AMP is reminding low and middle-income earners to find out if they qualify for a government co-contribution of up to $1,500, to be paid into their superannuation fund.

Australians who earn less than $59,980* per annum and make personal after-tax contributions to their super before 30 June 2008, may be entitled to receive a co-contribution from the government. Eligibility has also been extended to the self-employed.
If a person is eligible, the government will contribute $1.50 (up to an annual maximum of $1,500) for each $1 contributed.
AMP Director Personal Wealth Management Andrew Hobern said low and middle-income earners should consider taking advantage of co-contributions.
“Superannuation remains one of the most tax effective ways to save money for retirement and taking advantage of co-contributions can make a big difference to a person’s hip pocket at retirement time,” Mr Hobern said.
“So people don't miss out on the opportunity to boost their super, they can check their eligibility at If a person is eligible and they make an after-tax contribution before 30 June 2008 they could receive the co-contribution.
“Most people will need at least 65 per cent of their pre-retirement income to maintain an adequate lifestyle in retirement. So for a person who earns $59,980 a year, they will need around $38,980 a year when they retire.
“The more money that people put into their super now, the better their chance of living the lifestyle they want in retirement.”
A person will automatically qualify to receive a government co-contribution, if in the financial year they:

*     Earn less than $58,980 per annum (total assessable income and reportable benefits);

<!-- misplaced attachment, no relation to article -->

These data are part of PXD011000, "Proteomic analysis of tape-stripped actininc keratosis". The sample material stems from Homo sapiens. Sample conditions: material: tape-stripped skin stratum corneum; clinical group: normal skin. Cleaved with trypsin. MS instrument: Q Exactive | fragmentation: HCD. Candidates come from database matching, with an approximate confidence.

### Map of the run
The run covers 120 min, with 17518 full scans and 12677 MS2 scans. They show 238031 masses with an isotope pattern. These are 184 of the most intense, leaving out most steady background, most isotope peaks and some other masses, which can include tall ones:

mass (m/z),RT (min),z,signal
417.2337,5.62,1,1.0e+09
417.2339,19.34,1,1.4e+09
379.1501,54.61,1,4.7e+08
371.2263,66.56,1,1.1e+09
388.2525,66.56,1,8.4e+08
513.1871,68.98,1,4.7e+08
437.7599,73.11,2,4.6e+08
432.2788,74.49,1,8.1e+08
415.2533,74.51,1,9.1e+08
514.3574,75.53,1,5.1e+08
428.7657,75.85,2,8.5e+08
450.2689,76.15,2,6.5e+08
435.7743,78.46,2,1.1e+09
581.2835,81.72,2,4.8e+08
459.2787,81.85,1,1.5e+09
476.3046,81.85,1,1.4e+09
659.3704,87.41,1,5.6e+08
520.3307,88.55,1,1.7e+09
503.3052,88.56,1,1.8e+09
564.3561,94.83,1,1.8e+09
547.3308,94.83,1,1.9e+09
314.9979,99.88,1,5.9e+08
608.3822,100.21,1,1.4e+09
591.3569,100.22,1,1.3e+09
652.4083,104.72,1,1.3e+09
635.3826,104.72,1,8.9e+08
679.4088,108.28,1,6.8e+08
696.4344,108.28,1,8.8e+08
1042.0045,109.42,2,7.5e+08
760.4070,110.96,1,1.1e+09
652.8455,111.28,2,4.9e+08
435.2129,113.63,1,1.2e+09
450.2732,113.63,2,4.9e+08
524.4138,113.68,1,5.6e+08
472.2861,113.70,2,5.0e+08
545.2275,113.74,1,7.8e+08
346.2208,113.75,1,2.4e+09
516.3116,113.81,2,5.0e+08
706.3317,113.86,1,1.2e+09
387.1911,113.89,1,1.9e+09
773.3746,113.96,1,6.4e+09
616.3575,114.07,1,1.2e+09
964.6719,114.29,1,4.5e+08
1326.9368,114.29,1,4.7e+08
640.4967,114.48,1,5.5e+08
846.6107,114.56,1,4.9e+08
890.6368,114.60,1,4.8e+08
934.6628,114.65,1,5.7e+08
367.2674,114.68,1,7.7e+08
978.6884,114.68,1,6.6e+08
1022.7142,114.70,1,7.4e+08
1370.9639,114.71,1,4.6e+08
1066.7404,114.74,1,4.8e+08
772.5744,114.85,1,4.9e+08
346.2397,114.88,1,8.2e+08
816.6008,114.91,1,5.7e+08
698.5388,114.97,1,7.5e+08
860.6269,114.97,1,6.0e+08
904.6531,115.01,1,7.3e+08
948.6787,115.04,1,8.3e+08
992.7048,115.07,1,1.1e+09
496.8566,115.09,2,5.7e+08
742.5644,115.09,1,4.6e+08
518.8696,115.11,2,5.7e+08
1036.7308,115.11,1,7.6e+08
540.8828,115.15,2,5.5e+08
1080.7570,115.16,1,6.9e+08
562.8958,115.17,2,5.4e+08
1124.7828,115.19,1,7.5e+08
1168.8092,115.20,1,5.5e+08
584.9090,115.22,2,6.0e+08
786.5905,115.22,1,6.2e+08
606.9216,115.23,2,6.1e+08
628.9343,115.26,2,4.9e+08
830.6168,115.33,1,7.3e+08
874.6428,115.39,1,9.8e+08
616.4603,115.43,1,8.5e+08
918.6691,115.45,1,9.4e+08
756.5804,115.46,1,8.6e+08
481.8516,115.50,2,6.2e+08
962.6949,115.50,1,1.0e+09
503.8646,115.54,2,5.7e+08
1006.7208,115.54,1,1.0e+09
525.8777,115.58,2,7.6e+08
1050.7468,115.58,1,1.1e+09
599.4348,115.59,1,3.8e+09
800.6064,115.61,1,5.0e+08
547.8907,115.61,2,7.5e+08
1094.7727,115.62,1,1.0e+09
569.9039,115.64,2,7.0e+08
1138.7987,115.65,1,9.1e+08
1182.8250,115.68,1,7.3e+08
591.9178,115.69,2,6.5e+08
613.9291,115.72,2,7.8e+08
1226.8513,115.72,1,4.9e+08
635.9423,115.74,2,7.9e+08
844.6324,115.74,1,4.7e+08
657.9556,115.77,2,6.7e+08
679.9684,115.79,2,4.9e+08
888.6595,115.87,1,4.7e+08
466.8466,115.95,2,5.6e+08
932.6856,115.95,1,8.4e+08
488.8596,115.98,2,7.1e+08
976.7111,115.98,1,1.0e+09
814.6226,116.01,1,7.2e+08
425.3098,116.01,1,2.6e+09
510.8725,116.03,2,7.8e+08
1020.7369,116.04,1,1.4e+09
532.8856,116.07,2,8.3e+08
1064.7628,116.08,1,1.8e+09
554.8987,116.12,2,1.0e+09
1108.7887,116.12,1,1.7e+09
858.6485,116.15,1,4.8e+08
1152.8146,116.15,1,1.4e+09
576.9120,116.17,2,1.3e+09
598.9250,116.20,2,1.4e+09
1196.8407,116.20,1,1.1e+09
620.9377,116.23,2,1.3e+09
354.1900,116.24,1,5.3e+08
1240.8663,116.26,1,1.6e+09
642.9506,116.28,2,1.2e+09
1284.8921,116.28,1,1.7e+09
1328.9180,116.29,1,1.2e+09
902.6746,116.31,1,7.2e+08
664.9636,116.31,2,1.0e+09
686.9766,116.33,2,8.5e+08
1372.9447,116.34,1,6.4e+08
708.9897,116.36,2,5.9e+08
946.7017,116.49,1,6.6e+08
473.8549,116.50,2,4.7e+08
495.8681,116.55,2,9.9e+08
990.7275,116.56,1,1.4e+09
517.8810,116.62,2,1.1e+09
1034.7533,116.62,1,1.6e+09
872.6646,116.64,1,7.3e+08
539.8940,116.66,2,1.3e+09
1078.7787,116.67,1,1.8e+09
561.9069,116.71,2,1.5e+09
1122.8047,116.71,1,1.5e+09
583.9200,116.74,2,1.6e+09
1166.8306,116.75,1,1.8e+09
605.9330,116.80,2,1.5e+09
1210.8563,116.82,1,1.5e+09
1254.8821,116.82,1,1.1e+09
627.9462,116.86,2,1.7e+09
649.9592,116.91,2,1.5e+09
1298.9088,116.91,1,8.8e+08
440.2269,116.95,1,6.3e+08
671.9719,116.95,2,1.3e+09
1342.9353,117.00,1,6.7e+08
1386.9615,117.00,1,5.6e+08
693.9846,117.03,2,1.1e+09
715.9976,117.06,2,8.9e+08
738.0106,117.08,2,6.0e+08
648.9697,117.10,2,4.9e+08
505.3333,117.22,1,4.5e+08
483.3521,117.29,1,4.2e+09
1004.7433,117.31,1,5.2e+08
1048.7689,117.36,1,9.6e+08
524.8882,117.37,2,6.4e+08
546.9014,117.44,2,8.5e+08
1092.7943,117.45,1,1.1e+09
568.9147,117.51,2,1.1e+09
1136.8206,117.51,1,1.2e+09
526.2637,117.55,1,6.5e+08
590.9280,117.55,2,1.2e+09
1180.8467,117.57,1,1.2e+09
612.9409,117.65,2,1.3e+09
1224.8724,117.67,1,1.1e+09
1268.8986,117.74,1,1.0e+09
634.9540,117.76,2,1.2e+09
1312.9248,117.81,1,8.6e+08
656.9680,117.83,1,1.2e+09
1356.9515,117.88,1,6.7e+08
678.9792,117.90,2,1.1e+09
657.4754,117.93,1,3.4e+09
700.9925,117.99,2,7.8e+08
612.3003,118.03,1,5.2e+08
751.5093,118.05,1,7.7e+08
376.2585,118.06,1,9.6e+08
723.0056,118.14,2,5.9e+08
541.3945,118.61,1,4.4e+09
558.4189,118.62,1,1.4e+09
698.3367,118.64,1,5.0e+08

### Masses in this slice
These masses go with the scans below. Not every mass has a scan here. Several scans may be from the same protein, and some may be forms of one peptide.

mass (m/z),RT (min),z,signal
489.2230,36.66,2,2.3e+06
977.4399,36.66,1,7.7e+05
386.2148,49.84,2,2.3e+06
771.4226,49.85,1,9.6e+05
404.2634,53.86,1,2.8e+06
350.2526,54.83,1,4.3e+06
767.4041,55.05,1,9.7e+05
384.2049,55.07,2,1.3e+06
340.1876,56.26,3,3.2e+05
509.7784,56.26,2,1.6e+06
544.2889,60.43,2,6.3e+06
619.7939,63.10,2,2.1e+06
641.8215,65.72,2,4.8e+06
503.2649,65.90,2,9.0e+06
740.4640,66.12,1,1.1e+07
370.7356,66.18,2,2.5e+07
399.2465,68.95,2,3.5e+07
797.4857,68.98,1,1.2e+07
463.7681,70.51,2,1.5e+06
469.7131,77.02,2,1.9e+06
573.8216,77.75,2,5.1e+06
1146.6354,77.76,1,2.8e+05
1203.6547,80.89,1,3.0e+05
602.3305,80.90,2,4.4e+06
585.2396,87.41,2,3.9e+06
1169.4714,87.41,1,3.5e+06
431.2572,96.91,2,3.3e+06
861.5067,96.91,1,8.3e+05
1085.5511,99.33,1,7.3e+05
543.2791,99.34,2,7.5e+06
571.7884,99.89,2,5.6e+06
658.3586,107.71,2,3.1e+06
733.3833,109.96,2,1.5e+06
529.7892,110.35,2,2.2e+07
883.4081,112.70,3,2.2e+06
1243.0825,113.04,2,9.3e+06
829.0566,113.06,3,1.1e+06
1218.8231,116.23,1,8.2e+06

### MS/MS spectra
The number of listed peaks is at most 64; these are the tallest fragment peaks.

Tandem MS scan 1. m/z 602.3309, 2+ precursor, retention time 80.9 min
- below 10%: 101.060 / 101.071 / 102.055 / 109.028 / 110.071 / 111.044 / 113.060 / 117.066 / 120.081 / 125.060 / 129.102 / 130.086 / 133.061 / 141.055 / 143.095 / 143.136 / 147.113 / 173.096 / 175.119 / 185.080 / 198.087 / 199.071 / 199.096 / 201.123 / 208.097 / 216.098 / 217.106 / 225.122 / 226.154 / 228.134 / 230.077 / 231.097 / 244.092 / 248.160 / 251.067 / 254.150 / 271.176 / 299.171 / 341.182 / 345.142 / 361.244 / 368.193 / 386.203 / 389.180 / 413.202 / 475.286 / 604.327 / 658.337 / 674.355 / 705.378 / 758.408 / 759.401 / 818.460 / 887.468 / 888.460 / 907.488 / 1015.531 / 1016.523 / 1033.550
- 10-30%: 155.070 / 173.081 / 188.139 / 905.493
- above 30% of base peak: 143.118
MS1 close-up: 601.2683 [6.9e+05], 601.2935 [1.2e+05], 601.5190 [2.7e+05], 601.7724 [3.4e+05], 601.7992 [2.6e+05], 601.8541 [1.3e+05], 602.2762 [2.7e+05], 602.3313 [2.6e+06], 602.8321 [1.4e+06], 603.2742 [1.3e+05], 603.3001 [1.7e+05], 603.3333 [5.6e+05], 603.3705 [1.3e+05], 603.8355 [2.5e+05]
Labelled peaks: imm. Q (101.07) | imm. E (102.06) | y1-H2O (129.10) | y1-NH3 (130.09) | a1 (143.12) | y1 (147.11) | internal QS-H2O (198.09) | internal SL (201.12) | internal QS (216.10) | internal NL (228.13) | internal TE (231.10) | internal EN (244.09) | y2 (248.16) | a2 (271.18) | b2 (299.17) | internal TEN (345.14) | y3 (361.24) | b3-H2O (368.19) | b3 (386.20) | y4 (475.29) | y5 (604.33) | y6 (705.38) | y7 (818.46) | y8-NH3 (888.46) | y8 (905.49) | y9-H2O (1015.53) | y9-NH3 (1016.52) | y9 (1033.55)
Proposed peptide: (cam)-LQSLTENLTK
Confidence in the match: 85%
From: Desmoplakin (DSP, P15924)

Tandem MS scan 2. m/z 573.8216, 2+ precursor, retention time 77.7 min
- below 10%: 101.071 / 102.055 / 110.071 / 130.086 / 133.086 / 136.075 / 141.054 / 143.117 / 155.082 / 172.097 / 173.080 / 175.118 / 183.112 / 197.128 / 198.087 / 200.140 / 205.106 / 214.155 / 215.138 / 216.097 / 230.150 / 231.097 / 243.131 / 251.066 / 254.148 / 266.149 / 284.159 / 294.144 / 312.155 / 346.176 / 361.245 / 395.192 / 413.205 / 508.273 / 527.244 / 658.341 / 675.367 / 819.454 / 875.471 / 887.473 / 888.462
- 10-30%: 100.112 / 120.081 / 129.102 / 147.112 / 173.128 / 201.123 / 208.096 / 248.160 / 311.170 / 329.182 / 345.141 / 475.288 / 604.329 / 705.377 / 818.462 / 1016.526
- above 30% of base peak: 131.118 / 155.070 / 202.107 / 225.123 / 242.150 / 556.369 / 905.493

*     Receive 10 per cent or more of their accessible income and reportable fringe benefits from employment, carrying on a business, or a combination of both;

*     Are less than 71 years of age at the end of the financial year;

*     Make personal super contributions (after-tax) to a complying superannuation fund;

*     Have not held a temporary resident visa during the relevant year; and

*     Lodge an income tax return for the relevant year.

AMP has an online checklist for taxpayers to explore other strategies that are also available to them ahead of 30 June 2008. To view the checklist visit

Case study
Nicole is 25 years old and has recently completed her university studies. She has started her first job earning $25,000 per annum.
Nicole has heard a lot about the benefits of investing early in super and is interested in the Government co-contribution because a return of 150 per cent is an attractive option.
By making voluntary contributions and receiving the government co-contribution, Nicole would be $181,219 better off after 40 years and would retire with $431,215.


*     Earning rate 7 per cent (net of taxes).

*     No fees and charges.

*     Government co-contribution is assumed to be made at the end of the following year the voluntary contribution is made.

*     Voluntary contributions are made evenly over the year.